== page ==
Google and Ford Collaborate on Cloud Cars

POSTED BY Greg IN News ON 12 May 2011

google ford 262x300 Google and Ford Collaborate on Cloud CarsGoogle are working together with Ford to create a cloud based system for enhancing vehicle performance.  Once completed, this technology will enable vehicles to attain optimal drivability and fuel efficiency, using cloud computing services and analytics.

Research into this new driving technology has been presented at the Google I/O developer conference, as a combination of the Google Prediction API and Ford’s own predictive driver behaviour data and analytics.  The combination of these technologies will enable vehicle data to be converted into real-time predictions such as departure and destination times and route selection.

This technology will work by creating a user profile of the driver, based on travel routes and travelling times.  Google Prediction then uses this data together with current time and location data to plan a route and implement optimal driving performance for the current conditions.  However, all of this real-time computing does require power, which is where the cloud comes into play.

“The cloud really gives two key advantages: access to real-time data and access to a whole lot of information,” says Ryan McGee, technical expert at Ford.  “The application we are talking about is for a plug-in hybrid, which has the ability to drive without the engine on. The car has a big battery but also can operate with gasoline as a conventional car.”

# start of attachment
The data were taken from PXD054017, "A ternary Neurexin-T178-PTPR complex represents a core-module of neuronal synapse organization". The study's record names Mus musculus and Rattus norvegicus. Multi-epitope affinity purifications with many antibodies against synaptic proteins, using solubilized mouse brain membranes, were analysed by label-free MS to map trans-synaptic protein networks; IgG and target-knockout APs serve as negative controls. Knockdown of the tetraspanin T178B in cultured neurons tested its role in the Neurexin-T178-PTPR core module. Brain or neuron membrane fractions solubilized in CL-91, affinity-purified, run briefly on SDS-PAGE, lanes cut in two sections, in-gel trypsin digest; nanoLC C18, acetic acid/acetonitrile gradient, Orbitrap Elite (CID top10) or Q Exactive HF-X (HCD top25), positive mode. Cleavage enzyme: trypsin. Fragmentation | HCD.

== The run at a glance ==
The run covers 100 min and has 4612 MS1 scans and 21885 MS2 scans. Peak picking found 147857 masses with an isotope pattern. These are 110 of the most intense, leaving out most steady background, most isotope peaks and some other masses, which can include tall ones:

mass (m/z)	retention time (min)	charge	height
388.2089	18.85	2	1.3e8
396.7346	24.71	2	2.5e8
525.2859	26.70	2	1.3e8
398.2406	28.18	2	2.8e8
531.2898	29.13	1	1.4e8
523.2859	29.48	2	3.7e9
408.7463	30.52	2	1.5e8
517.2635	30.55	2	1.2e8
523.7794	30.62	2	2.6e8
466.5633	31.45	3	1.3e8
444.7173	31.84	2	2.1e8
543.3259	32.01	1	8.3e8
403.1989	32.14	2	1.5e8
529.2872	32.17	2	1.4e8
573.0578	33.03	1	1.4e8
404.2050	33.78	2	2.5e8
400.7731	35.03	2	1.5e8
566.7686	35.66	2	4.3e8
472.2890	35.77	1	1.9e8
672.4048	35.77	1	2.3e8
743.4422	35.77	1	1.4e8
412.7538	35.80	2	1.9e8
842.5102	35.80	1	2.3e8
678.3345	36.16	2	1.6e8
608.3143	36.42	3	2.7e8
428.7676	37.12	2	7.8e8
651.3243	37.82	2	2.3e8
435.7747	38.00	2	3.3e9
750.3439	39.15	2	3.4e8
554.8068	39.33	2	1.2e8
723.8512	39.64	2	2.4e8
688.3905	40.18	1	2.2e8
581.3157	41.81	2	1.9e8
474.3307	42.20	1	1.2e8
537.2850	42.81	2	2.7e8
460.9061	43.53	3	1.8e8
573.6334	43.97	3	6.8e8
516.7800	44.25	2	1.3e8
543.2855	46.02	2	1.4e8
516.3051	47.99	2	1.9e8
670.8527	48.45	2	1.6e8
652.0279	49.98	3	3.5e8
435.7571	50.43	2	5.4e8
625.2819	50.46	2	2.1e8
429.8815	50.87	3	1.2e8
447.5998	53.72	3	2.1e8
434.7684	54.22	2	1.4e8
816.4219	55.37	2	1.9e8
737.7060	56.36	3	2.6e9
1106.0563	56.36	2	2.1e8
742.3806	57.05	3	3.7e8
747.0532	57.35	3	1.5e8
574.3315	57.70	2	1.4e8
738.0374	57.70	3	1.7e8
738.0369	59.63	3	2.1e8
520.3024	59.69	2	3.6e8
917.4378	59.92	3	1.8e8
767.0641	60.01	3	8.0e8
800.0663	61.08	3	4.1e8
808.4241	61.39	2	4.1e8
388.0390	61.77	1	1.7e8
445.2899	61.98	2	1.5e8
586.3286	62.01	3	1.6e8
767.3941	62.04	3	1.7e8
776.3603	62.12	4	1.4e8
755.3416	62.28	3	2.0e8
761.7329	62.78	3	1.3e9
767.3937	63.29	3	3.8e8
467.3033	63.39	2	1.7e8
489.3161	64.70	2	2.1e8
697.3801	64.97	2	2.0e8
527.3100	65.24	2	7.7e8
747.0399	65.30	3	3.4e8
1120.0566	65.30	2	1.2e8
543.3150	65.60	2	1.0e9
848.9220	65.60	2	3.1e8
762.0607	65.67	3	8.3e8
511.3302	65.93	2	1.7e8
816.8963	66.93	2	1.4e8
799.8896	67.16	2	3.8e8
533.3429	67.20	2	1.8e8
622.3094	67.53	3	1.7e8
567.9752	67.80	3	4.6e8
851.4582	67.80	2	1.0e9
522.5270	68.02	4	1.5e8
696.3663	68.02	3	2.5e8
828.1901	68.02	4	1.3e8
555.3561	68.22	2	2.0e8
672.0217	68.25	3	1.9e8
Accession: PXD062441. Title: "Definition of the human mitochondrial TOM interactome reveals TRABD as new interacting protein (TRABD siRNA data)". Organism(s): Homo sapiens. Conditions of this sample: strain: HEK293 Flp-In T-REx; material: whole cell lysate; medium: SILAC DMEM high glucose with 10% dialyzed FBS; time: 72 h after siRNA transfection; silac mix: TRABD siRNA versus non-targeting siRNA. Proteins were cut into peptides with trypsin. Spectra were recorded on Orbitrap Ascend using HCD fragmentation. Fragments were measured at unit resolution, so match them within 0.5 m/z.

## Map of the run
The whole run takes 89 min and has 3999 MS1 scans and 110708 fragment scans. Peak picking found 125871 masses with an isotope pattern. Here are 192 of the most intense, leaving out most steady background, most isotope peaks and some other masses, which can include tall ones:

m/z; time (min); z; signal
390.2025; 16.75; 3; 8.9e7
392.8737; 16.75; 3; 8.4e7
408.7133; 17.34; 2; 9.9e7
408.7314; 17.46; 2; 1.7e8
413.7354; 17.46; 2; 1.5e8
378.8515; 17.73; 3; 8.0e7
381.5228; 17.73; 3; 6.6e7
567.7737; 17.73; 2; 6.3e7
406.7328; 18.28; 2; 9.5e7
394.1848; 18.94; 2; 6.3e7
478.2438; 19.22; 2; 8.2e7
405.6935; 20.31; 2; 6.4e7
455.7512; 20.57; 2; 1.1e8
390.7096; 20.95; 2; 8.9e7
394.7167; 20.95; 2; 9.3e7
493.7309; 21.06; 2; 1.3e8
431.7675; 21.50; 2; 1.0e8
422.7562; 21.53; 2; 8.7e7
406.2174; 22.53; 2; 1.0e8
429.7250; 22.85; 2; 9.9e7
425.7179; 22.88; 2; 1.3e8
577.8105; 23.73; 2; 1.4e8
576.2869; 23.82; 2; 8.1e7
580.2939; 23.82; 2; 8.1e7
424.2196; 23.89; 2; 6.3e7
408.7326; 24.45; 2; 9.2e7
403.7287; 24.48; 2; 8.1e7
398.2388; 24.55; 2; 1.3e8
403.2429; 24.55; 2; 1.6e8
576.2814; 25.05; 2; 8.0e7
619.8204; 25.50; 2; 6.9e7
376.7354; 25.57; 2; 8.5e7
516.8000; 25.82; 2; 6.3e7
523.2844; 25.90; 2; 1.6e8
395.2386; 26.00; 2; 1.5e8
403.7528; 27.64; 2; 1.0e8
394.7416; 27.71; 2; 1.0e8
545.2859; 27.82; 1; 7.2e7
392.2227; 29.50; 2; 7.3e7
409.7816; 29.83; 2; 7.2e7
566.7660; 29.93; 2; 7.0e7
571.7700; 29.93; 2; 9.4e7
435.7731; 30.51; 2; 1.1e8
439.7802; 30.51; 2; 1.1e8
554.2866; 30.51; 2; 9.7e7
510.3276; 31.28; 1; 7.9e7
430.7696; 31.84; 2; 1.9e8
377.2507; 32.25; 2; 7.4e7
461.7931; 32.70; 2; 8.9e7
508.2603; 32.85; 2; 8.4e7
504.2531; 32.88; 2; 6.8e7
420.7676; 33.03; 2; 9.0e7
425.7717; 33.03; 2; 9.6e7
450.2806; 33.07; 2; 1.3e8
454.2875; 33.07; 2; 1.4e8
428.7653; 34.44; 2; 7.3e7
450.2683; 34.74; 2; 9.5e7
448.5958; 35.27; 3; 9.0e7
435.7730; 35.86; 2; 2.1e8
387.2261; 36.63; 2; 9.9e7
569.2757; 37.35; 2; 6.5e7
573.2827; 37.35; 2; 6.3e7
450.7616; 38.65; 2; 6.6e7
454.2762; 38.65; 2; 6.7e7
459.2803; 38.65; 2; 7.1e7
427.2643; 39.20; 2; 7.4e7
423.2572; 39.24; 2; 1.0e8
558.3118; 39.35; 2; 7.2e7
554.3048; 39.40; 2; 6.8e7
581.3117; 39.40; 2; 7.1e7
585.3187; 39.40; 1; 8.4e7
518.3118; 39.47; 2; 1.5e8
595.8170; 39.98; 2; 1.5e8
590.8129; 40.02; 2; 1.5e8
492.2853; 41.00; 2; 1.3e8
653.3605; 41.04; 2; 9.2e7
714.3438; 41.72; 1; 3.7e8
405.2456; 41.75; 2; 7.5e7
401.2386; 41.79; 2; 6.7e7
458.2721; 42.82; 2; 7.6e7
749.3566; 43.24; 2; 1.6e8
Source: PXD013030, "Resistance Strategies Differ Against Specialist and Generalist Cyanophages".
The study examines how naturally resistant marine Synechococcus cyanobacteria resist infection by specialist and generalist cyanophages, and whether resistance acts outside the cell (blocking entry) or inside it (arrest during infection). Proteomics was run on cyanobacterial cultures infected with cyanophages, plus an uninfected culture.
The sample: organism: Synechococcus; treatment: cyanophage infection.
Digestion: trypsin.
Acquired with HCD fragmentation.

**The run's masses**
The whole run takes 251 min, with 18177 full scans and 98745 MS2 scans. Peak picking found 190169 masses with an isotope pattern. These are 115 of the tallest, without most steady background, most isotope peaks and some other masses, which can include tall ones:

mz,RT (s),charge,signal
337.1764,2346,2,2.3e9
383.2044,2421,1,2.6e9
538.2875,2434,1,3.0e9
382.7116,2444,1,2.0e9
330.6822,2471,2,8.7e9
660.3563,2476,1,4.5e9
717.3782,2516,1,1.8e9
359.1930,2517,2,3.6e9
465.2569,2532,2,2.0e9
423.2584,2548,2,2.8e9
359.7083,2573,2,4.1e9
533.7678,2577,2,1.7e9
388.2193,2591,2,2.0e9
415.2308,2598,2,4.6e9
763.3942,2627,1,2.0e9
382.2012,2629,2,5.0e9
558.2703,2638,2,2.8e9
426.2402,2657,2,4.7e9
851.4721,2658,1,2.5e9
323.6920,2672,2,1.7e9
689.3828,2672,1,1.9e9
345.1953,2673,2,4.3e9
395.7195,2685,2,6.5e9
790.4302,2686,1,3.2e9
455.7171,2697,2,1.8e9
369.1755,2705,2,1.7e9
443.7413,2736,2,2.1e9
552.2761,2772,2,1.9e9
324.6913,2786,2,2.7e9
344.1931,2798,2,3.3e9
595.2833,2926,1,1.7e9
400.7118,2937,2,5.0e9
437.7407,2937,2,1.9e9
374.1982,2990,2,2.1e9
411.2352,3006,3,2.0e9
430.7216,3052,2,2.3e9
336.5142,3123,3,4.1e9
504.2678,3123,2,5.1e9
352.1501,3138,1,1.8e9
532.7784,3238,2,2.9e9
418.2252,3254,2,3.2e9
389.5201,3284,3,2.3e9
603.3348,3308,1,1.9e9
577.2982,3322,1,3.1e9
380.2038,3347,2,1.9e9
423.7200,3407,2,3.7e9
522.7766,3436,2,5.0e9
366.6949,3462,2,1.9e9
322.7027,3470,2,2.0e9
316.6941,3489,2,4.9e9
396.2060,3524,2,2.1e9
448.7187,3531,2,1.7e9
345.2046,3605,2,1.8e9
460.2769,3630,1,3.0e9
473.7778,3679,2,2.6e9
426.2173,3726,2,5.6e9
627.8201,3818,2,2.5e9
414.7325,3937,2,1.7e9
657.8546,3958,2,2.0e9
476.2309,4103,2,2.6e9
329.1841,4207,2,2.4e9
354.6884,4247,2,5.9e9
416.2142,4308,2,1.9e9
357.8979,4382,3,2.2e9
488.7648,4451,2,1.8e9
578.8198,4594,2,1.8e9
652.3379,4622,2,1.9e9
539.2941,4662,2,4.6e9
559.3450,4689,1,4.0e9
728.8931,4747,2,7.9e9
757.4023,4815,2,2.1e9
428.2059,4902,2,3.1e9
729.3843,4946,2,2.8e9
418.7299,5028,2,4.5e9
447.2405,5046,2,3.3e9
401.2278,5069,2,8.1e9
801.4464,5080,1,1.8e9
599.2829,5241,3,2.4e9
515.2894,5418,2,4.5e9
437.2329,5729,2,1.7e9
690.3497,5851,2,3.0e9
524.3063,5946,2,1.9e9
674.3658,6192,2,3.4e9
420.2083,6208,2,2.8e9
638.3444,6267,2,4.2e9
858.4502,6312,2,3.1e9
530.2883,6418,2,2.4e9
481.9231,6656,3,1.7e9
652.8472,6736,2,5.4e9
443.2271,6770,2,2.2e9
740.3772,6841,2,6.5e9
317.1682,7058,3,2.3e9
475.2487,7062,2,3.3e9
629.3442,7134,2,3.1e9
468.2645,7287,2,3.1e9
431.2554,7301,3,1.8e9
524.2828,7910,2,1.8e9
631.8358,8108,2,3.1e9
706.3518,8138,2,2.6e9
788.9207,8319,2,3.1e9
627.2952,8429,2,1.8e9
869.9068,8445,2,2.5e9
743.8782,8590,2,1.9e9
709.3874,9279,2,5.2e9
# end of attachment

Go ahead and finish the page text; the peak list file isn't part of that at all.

“There are geographical areas that define when the engine should turn itself off,” said McGee. “Cities looking to cut down on emissions can define where to implement this technology. In the electric-only driving zones, the engine will stay off. On-board GPS accesses mapping data and the online database of electric driving zones.”

While it may be a long way from being a commercial product, these kinds of technologies are likely to change the way we drive in the near future.  As vehicles become more electric, they are also likely to become more computerised and dependent on this kind of data-driven analytical approach.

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